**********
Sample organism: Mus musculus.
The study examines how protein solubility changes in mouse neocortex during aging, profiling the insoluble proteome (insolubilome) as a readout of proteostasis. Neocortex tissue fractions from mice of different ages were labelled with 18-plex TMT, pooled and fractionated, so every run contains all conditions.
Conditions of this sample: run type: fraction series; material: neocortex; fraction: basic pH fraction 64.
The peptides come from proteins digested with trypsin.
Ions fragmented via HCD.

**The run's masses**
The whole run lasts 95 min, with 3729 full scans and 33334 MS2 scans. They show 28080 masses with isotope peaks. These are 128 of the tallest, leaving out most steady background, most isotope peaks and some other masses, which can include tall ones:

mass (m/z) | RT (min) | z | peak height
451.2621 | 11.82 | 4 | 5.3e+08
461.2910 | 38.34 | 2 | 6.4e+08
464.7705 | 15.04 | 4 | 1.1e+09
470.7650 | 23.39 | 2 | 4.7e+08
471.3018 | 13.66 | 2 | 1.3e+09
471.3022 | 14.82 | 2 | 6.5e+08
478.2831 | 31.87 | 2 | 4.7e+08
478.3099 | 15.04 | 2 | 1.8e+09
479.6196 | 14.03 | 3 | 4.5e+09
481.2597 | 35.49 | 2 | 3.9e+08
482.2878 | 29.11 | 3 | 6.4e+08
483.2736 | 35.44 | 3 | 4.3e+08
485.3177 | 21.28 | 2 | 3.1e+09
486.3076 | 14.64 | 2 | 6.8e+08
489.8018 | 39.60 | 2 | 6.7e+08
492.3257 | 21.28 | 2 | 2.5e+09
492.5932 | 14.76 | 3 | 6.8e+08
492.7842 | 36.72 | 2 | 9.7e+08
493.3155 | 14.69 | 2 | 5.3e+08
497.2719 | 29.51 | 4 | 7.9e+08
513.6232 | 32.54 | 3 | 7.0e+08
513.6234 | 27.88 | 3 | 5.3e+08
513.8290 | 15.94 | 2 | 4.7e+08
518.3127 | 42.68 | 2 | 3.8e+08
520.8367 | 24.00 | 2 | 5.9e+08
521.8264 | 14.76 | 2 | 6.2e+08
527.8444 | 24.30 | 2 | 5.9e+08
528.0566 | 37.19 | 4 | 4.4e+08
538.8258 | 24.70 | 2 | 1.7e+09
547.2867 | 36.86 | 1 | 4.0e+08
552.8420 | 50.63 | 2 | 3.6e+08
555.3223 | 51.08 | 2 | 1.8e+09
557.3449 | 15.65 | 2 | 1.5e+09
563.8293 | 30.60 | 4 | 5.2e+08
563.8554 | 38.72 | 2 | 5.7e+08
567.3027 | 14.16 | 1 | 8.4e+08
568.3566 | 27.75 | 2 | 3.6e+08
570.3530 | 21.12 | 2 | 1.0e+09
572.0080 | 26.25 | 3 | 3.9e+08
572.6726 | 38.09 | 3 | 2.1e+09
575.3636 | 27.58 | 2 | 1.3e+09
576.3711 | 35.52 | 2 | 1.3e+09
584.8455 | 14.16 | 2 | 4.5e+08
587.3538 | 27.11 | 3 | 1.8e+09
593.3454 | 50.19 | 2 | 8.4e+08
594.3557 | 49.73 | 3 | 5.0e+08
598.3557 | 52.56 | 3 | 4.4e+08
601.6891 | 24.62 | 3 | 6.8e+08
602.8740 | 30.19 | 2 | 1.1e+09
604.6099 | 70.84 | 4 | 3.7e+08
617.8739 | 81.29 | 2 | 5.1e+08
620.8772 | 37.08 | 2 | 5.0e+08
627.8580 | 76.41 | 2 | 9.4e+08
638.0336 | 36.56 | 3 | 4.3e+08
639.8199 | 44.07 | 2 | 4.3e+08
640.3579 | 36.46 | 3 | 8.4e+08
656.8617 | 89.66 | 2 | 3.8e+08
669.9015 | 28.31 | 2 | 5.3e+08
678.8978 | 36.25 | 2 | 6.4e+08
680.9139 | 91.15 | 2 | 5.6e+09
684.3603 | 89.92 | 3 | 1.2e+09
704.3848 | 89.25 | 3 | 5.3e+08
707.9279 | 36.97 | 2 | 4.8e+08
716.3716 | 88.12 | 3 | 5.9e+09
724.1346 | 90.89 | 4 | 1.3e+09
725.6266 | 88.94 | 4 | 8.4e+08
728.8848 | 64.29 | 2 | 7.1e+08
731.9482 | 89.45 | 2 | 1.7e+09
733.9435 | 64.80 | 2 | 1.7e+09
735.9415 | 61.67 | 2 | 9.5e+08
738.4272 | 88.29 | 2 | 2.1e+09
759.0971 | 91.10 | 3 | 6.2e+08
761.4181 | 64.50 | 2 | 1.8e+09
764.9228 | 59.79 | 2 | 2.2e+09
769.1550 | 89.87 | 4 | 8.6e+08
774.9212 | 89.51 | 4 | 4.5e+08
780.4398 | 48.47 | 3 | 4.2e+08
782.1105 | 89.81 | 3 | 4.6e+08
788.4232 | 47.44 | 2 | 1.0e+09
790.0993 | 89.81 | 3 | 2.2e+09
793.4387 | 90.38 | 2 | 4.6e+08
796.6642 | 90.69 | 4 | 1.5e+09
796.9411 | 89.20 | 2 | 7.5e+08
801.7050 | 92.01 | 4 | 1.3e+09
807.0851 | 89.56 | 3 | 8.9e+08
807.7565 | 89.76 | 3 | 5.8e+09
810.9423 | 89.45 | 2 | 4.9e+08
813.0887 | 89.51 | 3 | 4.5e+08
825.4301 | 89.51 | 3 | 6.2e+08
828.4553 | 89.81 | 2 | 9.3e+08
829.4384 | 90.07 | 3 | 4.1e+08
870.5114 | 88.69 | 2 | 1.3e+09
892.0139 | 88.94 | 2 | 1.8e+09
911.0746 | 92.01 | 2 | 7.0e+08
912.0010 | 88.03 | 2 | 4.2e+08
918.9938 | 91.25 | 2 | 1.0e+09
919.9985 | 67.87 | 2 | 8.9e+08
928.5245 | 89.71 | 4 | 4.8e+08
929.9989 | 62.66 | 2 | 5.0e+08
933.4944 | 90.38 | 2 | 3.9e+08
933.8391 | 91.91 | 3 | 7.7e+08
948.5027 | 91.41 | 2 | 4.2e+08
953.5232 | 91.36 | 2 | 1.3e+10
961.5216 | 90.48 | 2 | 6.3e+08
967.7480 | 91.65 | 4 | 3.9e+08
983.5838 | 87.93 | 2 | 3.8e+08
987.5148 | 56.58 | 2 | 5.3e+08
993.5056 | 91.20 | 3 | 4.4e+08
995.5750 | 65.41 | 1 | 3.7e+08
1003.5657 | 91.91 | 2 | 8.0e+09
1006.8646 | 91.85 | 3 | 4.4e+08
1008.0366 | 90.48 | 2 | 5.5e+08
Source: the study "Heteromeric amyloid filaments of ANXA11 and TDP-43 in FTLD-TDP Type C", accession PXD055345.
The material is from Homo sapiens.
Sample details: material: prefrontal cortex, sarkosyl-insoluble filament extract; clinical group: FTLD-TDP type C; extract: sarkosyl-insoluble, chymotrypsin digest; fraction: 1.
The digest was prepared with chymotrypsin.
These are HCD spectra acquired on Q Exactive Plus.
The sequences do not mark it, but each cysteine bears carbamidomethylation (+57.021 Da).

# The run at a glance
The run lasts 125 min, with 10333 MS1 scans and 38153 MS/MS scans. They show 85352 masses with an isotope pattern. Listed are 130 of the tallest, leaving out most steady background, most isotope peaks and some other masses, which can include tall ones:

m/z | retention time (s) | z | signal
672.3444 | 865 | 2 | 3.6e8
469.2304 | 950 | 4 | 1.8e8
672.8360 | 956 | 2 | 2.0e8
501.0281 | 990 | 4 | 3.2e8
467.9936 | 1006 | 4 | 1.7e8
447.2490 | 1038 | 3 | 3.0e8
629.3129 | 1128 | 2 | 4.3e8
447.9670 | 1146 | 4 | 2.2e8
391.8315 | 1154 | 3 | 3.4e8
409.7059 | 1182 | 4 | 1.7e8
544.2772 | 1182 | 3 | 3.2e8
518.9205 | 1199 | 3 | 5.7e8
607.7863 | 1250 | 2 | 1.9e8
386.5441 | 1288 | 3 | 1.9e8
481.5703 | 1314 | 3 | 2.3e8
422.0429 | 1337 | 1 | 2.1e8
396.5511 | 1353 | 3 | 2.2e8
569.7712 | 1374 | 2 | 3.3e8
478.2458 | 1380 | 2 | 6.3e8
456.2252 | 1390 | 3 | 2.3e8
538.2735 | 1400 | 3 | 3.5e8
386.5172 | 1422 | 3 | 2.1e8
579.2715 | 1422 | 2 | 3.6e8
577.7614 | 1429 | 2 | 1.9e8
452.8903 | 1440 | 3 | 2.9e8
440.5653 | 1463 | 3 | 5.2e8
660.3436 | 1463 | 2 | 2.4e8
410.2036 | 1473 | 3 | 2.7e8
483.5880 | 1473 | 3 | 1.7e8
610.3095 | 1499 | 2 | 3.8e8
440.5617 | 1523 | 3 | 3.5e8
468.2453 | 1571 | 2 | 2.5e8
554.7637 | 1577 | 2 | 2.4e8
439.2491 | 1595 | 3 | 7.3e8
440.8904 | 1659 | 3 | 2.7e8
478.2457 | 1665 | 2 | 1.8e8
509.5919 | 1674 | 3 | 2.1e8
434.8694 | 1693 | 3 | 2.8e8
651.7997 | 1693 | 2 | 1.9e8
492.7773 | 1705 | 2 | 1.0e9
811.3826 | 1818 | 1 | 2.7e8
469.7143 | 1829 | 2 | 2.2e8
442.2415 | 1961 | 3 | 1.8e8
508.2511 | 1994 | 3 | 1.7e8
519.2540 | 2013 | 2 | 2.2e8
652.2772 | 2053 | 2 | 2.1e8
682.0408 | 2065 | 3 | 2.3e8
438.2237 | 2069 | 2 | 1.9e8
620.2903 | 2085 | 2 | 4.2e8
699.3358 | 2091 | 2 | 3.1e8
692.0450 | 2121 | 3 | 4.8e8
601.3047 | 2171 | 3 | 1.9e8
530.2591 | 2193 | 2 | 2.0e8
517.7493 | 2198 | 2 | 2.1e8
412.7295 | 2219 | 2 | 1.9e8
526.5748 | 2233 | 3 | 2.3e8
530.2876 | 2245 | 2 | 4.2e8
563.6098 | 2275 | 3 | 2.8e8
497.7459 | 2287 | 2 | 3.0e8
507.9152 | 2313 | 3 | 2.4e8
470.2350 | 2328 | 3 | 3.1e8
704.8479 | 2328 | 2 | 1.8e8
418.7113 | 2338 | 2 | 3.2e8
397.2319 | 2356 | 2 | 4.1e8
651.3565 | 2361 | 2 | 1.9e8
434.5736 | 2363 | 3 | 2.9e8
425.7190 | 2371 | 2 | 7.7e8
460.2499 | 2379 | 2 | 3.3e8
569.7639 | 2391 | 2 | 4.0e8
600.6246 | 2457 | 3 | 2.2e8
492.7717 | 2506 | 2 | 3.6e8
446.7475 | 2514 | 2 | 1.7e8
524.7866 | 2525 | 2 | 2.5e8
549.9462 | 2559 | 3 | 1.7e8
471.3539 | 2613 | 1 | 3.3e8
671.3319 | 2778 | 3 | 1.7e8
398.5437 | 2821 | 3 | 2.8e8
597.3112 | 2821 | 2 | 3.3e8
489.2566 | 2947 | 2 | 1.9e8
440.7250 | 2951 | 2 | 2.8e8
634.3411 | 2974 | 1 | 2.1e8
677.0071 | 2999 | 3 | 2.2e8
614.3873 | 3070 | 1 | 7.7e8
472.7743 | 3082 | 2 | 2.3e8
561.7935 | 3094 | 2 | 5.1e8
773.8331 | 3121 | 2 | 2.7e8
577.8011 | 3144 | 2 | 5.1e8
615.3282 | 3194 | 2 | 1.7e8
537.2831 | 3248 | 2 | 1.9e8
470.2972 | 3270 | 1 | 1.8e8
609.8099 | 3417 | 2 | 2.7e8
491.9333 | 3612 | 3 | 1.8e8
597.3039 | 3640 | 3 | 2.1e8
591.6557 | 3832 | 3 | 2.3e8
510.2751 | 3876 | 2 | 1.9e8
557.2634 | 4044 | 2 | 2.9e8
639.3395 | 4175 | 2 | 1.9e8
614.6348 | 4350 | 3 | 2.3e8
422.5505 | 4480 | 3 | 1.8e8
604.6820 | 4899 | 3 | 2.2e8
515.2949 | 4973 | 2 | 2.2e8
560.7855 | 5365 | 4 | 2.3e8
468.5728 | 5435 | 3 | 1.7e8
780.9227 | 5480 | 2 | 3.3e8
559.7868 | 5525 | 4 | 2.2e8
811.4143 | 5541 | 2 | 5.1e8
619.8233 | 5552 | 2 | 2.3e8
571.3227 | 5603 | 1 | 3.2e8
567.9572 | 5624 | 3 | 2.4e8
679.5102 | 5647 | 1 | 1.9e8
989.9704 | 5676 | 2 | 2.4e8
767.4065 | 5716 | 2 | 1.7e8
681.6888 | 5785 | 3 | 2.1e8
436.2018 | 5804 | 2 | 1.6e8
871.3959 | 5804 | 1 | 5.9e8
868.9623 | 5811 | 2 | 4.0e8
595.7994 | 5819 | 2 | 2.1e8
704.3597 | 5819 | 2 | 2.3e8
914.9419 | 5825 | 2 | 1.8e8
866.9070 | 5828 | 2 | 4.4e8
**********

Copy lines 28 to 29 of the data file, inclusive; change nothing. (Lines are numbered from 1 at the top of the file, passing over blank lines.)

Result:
497.2719 | 29.51 | 4 | 7.9e+08
513.6232 | 32.54 | 3 | 7.0e+08